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What Scalia's Death Means For Obama's Clean Power Plan

Ron Edmonds
In this June 17, 1986 photo, President Ronald Reagan speaks at a news briefing at the White House in Washington, where he announced the nomination of Antonin Scalia, left, to the Supreme Court as a result of Chief Justice Warren E. Burger's resignation.

The sudden and unexpected death of Supreme Court Justice Antonin Scalia gives environmentalists hope that Obama’s landmark effort to reduce greenhouse gas emissions has a fighting chance in the courts.

“It changes my opinion dramatically,” said Ann Carlson, Shirley Shapiro Professor of Environmental Law at UCLA.

Last week, Scalia, along with four fellow conservatives on the Supreme Court shocked legal experts like Carlson, as well as environmentalists and the coal industry, by ordering a temporary stay to the Clean Power Plan.  The court said legal challenges to Obama’s climate change regulations had to get settled first. Twenty-seven states and the coal industry sued the EPA over the new rules.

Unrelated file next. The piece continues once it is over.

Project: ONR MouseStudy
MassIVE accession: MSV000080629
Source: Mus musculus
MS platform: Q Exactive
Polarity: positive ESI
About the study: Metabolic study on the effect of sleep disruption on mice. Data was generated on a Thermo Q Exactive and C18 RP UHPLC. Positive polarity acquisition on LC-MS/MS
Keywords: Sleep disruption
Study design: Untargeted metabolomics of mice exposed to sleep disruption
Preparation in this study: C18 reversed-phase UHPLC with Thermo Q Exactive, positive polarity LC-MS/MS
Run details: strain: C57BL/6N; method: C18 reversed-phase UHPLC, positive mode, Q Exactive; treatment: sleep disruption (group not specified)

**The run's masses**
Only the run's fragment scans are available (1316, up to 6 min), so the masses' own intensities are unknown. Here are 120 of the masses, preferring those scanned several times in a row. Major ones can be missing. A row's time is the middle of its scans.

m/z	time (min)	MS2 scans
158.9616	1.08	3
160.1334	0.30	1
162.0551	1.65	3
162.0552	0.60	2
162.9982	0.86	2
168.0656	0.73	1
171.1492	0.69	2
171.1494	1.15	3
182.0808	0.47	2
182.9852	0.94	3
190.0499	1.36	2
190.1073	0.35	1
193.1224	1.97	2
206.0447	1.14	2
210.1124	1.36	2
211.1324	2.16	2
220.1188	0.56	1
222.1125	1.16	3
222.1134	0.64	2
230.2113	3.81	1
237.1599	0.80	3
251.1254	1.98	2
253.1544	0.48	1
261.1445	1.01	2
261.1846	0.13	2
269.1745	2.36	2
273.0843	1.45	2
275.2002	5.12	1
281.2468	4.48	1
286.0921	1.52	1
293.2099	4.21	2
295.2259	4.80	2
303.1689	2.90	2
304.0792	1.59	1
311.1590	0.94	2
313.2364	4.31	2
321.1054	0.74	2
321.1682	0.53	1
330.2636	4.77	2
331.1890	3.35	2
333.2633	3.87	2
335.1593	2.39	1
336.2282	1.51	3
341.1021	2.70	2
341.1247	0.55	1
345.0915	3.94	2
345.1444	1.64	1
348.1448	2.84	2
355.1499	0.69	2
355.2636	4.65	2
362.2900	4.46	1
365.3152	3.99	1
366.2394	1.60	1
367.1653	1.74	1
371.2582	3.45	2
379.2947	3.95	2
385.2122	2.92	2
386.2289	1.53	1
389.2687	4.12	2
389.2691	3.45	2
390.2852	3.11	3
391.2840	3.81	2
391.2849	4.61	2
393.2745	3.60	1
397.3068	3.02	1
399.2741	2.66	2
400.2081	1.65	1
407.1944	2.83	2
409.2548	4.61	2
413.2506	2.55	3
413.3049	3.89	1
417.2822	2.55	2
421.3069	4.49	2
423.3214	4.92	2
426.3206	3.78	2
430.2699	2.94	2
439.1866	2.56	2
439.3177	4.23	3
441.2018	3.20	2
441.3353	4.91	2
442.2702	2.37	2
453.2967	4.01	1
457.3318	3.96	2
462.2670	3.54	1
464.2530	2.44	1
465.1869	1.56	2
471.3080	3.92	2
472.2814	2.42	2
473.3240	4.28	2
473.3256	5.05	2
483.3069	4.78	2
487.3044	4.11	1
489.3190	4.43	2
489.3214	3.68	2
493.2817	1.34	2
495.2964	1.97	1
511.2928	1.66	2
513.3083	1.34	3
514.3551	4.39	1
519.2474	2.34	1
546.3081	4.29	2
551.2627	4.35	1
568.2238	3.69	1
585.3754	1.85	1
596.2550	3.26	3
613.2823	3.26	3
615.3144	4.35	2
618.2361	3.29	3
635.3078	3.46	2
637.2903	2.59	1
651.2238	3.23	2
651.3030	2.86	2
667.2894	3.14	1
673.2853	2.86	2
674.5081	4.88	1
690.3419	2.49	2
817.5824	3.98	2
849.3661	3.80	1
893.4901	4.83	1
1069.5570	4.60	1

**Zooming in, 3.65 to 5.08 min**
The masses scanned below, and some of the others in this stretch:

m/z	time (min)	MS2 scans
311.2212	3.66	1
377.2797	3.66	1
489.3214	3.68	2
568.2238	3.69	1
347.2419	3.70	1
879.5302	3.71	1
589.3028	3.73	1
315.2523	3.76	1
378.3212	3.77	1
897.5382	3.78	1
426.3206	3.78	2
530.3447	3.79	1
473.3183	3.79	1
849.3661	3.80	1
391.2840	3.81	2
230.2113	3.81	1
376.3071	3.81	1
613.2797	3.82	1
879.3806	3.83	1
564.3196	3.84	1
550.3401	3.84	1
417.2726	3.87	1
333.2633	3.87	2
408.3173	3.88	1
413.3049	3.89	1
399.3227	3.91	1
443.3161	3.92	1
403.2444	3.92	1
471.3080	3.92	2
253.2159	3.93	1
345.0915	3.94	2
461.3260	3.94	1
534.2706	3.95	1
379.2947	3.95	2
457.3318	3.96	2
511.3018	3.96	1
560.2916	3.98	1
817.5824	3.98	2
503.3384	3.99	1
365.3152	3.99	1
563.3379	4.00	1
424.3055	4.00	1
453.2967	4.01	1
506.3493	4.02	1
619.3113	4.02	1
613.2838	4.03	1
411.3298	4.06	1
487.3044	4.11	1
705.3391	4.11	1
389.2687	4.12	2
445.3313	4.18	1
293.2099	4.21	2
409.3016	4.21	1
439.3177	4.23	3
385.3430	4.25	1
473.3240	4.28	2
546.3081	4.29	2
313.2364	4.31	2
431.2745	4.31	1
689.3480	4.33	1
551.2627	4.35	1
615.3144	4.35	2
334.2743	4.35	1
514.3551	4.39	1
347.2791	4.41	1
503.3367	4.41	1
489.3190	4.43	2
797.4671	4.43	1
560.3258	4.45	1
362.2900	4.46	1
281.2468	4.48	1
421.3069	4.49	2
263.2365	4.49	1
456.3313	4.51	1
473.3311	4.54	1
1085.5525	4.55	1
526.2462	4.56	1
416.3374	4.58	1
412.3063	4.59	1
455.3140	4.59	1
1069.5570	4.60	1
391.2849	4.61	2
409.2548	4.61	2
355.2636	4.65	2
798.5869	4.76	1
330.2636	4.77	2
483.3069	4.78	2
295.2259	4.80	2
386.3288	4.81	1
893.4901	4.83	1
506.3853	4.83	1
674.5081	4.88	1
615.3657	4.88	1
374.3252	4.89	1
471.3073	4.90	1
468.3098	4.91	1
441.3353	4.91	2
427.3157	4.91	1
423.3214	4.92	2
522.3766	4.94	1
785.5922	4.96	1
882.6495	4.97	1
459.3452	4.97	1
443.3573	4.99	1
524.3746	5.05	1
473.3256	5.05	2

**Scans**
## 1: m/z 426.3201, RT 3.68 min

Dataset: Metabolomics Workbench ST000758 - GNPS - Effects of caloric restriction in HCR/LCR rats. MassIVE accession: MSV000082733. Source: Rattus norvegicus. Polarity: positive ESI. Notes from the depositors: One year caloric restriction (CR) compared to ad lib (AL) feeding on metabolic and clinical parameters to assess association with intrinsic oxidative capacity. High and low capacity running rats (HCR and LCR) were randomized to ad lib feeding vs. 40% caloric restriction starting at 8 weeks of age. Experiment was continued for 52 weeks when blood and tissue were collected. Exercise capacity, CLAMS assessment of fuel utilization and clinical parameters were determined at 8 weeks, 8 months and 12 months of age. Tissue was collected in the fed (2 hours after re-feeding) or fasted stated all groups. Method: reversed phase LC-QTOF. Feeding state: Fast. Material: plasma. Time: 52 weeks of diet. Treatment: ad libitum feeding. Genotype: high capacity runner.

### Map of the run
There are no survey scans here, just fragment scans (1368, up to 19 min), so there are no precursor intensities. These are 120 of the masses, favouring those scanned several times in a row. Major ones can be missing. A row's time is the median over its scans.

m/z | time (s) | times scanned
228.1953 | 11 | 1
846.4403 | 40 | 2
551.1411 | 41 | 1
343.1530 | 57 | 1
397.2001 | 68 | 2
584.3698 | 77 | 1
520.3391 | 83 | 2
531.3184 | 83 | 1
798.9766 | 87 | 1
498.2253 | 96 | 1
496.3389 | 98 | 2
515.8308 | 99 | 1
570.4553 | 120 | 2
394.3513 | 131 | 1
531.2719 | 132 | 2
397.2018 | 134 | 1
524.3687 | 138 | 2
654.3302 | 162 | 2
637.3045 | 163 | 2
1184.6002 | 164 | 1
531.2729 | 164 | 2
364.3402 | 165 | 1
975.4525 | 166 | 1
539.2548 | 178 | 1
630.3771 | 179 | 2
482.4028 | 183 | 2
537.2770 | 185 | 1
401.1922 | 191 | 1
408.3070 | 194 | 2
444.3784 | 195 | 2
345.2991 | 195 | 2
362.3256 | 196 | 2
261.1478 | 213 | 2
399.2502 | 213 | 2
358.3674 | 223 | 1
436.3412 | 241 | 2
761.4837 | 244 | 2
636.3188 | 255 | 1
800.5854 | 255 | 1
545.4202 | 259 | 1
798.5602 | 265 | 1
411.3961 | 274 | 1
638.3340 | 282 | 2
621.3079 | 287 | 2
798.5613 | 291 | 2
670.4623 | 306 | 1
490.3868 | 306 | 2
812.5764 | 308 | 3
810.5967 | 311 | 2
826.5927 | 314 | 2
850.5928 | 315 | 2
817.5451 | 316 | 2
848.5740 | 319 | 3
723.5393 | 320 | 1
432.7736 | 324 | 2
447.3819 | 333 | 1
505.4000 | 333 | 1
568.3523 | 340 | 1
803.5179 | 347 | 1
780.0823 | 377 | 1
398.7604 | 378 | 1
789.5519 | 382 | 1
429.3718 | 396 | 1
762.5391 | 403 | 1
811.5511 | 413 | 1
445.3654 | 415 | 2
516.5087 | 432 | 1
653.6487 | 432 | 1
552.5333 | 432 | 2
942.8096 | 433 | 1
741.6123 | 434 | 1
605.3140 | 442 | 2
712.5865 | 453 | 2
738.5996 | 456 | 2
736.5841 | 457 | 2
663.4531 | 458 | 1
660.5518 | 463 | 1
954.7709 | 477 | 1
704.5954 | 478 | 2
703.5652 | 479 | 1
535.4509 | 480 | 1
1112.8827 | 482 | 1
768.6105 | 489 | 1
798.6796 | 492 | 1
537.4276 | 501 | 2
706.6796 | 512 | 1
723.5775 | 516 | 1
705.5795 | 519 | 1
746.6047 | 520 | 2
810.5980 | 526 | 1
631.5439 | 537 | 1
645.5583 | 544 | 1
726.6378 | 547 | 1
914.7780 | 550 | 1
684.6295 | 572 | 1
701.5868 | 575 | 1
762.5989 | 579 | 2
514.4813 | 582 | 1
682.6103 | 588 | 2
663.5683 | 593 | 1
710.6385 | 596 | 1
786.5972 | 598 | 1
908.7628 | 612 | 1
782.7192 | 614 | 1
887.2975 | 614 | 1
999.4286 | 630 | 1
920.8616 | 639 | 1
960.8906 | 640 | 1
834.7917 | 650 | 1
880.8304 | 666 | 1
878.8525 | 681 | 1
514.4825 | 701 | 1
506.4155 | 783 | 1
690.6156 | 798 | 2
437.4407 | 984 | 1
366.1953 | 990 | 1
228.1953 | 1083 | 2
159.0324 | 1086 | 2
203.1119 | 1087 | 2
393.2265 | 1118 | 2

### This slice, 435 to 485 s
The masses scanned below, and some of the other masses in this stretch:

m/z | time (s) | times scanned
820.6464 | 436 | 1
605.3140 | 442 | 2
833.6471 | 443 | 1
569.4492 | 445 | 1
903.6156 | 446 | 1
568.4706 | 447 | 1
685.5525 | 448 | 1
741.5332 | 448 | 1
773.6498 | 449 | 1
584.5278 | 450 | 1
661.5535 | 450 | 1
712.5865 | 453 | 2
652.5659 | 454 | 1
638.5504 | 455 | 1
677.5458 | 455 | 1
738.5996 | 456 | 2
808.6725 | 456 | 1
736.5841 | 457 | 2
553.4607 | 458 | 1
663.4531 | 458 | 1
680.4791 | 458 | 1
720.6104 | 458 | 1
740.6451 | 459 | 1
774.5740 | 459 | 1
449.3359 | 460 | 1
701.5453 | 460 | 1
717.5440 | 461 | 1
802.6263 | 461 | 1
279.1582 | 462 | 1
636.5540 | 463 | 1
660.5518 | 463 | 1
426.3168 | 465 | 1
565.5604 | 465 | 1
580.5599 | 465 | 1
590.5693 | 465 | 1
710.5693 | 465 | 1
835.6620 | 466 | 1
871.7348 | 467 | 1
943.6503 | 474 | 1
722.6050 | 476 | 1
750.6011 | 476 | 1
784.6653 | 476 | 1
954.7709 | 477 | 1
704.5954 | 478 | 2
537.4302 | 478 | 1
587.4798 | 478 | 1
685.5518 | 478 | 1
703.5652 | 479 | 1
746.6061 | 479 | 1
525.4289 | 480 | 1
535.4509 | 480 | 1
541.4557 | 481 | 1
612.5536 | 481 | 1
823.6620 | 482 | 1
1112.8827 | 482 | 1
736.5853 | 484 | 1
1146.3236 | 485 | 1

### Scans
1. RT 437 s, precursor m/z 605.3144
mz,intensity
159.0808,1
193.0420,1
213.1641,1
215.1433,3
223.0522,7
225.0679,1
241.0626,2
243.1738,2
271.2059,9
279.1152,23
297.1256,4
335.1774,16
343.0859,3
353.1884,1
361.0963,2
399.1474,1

The unprecedented 5-4 decision signaled to everyone, for the first time, that the plan may not hold up to scrutiny by the Supreme court.

But Scalia’s death now splits the court evenly between liberals and conservatives, which could end up tying the court’s hands. Any 4-4 decision by the Supreme Court means the lower court decision would prevail.

Ann Carlson, an environmental law professor at UCLA, says the fate of the Clean Power Plan may now be in the hands of the liberal-leaning D.C. Circuit Court.

“That means that the odds, to me, of the Clean Power Plan being up held go from maybe under 25 percent to over 75 percent,” said Carlson.

But she says a D.C. circuit decision in favor of the Clean Power Plan is not a slam-dunk. And those odds could change depending on whether Obama gets to appoint a new justice, or on who wins the White House.

Read more of this report at the site of our partner, State Impact